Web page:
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PostPosted: Fri Jun 30, 2006 3:16 pm 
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Like the Spanish Blue Division and the Spanish Blue Legion, the Spanische-Freiwilligen Kompanie der SS was made up entirely of volunteers in the true sense of the Word. As Franco wanted to withdraw all Support for Germany in case the Allies saw fit to invade Spain, he decided to disband the Spanish Blue Division and shortly after, the Spanish Blue Legion. However, despite this there were still a number of Spaniards who were willing to fight alongside the Germans in the battle against the Soviets. With the disbandment of their unit in March 1944 they faced the option of either returning to Spain or volunteering for a new Spanish unit. Recruitment for this unit was to be as secretive as possible in order to prevent Franco from intervening and ordering a stop to it. How could they do this? Well much of the recruitment took place in Spain at Falange meetings and among Blue Division veterans.

The Spanish border was closely guarded and a potential recruits for this new SS unit had to first "escape" over the border to France. Border guards were under strict orders to shoot on sight any absconders and although many of these guards were sympathetic to their cause, their duty came first for fear of their careers and families. Many would-be recruits were shot as they attempted to cross the border into France. Those that made it were sent to a recruiting stations which had been specially set up for this task.

This new recruiting unit (Sonderstab "F") was set up with offices in Andorra, Puigcerdá, Port Bou, Hendaye and the Staff headquarters were situated at the holy town of Lourdes. From there they were transferred to Stablack in Oriental Prussia, Truppenburgplatz in the south of Köenigsberg, and Hall Tirol, near Innsbruck.
This recruiting unit was headed by Dr. Edwin Haxel who had previously held a liaison position in the old Spanish Blue Division.

The recruits were at first attached to Wehrmacht units such as the 357th Mountain Division and 3rd Gebirgs Division. Two training companies were set up at Stablack Training camp and were assigned to anti-partisan duties in Yugoslavia in August 1944, establishing their headquarters in Zalec. They were attached to 8th Company, 2nd Battalion 3rd Regiment Brandenburg Division which at the time was on anti-partisan duties in Italy. They took part in operations in Rome, Carsoli, Turni, Bevagna and at Cita da Castello before being withdrawn to France. A small contingent was left behind and was attached to 24th Waffen Gebirgs Division "Karstjäger". In September 1944, one of these companies was sent to the Oriental Carpathian Mountains, in the Bukovina region and were used as replacements for 3rd Gebirgsjäger Division, commanded by Leutenant Panther

About 50 Spaniards were attached to a special unit that operated around the Pyrenees mountains against the French resistance who were active in those parts until they were transferred to Otto Skorzeny's Jagdverbande 500 where it is thought they were used against the U.S 7th Army in the Black Forest. Near the end of the war in April, with the Reich collapsing, they were marked for the defense of the Alpine Redoubt which was to be Hitler's headquarters in the mountains of Bavaria. This audacious plan never took place and the unit scattered and fled to the Austrian mountains.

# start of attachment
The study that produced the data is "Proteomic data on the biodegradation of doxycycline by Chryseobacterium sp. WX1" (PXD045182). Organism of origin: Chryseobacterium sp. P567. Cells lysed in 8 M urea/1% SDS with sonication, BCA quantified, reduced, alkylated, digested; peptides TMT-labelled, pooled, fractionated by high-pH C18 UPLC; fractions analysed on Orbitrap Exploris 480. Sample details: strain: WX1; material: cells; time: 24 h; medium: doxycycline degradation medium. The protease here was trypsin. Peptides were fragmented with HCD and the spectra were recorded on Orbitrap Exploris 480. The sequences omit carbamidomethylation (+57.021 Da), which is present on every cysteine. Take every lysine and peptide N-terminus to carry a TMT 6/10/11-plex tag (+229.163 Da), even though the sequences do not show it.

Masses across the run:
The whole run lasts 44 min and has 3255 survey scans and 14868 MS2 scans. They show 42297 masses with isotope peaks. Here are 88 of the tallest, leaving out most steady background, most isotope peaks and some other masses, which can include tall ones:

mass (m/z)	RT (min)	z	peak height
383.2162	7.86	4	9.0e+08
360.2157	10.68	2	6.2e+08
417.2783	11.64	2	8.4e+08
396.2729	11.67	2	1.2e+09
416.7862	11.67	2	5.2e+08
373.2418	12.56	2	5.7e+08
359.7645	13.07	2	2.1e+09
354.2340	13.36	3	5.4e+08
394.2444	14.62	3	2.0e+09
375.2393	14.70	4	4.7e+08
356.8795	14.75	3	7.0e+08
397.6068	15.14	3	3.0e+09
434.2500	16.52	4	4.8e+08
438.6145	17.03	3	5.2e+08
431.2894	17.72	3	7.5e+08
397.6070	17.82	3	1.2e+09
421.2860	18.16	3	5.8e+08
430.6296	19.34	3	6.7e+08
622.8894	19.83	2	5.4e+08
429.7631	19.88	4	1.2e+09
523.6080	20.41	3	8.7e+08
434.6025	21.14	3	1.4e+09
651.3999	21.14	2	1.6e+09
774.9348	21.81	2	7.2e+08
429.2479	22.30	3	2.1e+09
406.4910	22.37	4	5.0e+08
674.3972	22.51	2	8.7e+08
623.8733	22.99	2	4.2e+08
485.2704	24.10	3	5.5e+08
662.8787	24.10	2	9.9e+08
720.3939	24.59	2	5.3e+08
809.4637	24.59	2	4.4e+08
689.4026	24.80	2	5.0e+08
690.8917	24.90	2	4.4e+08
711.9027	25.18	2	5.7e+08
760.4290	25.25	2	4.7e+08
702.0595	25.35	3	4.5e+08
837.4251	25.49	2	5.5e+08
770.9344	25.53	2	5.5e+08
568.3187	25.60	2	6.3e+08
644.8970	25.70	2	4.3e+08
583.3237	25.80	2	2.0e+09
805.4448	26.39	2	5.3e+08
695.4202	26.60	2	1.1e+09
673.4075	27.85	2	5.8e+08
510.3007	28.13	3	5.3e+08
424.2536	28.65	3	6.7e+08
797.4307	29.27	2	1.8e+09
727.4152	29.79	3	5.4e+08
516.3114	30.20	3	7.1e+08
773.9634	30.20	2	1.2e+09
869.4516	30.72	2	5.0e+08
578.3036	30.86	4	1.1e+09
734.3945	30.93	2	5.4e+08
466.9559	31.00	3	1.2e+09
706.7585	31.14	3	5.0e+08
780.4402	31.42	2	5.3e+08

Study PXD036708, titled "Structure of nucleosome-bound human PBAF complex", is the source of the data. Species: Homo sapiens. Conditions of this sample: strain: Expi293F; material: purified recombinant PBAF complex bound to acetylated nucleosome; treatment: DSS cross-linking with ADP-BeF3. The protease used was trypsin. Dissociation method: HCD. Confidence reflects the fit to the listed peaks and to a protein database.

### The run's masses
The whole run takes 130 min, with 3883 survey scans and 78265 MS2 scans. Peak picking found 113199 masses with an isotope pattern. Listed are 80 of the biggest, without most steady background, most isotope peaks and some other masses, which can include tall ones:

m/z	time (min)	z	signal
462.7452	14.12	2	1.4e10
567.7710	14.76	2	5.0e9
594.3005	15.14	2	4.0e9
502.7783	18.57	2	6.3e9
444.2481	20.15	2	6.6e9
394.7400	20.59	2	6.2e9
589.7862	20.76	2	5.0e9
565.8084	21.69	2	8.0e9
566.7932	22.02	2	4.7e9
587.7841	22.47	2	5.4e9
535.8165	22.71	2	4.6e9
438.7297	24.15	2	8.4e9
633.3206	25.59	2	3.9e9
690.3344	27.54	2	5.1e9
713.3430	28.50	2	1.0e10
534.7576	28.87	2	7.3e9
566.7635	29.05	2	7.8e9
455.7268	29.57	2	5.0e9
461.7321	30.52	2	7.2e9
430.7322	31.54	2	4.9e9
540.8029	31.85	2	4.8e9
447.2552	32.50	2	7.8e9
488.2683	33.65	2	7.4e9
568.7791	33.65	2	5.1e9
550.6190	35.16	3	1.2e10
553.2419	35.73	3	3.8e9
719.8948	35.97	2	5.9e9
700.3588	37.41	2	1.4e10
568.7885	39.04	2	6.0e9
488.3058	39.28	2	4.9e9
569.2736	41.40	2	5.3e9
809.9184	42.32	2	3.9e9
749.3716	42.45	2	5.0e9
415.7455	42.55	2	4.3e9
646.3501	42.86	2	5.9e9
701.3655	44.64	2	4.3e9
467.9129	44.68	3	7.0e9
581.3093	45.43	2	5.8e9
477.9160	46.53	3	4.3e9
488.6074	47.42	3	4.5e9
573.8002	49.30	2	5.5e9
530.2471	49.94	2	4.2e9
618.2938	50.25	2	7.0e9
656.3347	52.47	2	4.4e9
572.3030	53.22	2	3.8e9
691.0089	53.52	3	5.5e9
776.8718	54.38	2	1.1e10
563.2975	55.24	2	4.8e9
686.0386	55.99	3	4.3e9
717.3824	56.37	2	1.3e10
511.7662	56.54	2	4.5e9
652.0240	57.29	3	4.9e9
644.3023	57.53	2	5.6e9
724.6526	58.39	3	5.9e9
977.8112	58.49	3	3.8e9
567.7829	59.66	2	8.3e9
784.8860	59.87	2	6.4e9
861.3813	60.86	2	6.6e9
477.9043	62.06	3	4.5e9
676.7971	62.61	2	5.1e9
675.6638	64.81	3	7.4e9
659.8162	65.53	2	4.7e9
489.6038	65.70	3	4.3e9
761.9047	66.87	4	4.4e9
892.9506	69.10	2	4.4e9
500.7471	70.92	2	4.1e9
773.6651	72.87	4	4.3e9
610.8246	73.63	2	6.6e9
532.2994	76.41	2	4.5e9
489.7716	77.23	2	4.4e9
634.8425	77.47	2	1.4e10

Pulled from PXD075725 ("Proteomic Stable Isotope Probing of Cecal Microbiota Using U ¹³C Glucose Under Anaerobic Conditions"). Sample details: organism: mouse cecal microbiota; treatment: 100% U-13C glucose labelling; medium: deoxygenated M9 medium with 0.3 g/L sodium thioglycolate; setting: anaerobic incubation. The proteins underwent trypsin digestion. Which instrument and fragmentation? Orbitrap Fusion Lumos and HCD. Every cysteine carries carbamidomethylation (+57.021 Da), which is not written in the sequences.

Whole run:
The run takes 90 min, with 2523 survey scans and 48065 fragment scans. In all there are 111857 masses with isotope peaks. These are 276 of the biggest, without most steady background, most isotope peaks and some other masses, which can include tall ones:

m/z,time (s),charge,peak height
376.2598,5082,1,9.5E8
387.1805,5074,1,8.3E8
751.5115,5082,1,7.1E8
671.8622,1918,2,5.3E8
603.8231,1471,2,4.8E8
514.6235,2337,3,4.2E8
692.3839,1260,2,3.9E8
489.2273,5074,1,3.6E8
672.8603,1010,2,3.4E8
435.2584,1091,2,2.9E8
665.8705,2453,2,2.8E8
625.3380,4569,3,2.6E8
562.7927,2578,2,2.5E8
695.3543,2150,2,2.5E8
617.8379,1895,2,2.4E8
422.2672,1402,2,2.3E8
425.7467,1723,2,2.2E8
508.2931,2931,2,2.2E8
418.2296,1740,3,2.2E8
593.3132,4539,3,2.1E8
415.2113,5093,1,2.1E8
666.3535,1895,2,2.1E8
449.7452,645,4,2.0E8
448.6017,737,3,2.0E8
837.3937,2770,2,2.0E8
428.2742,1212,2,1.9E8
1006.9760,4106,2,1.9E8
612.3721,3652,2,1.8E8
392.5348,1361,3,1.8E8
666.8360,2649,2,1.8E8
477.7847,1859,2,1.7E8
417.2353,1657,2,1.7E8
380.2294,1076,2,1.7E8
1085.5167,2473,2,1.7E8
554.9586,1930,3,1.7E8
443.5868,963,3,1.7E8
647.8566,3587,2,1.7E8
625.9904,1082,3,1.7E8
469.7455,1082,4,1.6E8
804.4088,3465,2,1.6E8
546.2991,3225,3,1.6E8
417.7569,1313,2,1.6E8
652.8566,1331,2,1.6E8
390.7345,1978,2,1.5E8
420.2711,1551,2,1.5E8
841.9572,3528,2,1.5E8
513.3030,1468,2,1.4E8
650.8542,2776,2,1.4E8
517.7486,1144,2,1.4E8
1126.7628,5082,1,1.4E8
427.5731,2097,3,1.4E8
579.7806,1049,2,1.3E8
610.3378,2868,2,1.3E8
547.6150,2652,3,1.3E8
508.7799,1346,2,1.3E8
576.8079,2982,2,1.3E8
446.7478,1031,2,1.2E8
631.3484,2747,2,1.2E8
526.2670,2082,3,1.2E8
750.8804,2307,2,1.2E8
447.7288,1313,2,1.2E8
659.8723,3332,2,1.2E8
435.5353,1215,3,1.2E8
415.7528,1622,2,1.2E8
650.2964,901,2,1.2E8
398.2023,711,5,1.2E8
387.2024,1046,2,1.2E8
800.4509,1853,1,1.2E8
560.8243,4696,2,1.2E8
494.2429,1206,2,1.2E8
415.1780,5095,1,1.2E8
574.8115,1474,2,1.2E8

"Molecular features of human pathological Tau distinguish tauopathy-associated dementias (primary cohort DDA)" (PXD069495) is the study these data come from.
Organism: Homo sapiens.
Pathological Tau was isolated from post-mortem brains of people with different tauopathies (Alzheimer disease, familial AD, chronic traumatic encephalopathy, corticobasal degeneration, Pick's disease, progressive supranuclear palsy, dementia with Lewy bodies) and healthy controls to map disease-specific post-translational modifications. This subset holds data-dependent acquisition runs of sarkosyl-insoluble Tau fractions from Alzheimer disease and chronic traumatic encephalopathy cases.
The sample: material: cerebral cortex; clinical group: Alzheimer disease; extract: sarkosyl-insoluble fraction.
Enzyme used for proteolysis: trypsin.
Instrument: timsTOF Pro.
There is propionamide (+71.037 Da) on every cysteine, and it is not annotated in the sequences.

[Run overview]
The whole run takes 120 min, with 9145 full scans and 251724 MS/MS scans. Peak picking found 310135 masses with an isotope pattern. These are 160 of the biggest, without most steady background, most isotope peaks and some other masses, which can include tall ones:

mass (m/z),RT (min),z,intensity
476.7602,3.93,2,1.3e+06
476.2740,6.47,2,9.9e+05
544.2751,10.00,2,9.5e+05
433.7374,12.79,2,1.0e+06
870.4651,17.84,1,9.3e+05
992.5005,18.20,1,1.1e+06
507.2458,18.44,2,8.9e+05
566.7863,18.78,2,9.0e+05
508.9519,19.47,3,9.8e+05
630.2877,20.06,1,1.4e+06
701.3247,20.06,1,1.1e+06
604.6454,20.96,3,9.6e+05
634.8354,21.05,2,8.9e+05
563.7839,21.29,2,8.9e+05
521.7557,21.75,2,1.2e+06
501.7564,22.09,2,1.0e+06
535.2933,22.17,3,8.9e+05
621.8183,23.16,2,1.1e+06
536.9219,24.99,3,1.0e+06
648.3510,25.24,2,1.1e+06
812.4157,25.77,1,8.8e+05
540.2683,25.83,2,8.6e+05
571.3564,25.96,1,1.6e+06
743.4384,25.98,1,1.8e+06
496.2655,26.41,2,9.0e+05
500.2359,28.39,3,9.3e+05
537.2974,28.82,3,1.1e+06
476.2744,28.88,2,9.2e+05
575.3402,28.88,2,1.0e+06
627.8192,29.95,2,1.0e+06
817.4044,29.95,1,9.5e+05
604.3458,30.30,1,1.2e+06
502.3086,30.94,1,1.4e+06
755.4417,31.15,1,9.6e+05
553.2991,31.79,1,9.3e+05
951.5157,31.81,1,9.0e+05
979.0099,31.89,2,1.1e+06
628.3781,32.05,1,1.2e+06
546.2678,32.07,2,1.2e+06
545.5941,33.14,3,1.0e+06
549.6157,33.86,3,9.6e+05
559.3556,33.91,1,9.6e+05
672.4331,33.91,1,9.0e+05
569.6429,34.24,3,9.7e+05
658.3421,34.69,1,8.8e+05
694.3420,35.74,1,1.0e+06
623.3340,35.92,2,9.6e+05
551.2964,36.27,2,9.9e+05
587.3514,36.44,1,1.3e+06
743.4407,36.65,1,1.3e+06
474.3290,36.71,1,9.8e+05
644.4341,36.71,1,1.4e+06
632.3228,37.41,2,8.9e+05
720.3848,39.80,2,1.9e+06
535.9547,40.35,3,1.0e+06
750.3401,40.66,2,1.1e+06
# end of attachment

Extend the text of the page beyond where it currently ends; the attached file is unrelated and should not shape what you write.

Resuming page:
The other Spanish company was sent to Kangfurt training camp in Austria and later to another training camp in Vienna. This unit eventually evolved in the Spanische-Freiwilligen Kompanie der SS 101 which was made up of four rifle platoons and one staff platoon. The entire company which consisted of about 140 men were sent to the 1st Battalion, 70th Panzergrenadier Regiment of the 28th Freiwilligen Panzergrenadier Division which at that time (February 1945) was in Pomerania. After suffering serious losses against the Soviets the division was withdrawn to the River Oder where it formed a defensive line north of Berlin near Stettin. The Spanish 101st Company by some strange series of events ended up as part of the 11.SS Freiwilligen-Panzergrenadier Division "Nordland" and saw it last action fighting in the ruins of Berlin alongside the 15th Waffen Grenadier Division der SS.

Some of the Spanish of the German-Croatian brigade, commanded by Colonel Klein, joined the SS forces of Leon Degrelle, the Valone Legion. They were 400 and were integrated in the 1st Battalion of 70th Rgmt. under the command of Cap. Deniè. Those that fought with Degrelle took part in the battle of Stargard in Pomerania, in German territory.
The volunteers in the Otto Skorzeny's Jagdverbande 500 protected the SE front, in the German-french frontier. Some dispersed, went to Berlin and joined the heterogeneous 'Ezquerra Unit' . The 21st. of April they went to Berlin centre using the underground, as all the capital was full of rubble, destroyed vehicles and smoky ruins. Berlin was a hell. Ezquerra conducted his Unit in the basement of the Air Ministry and fought in strategic points: Anhalter Bahnhof, Moritz Platz, Potsdammer Platz, Ubhan Anhalter. They fought bravery in the siege of the Propaganda Ministry and in the Chancellor Office.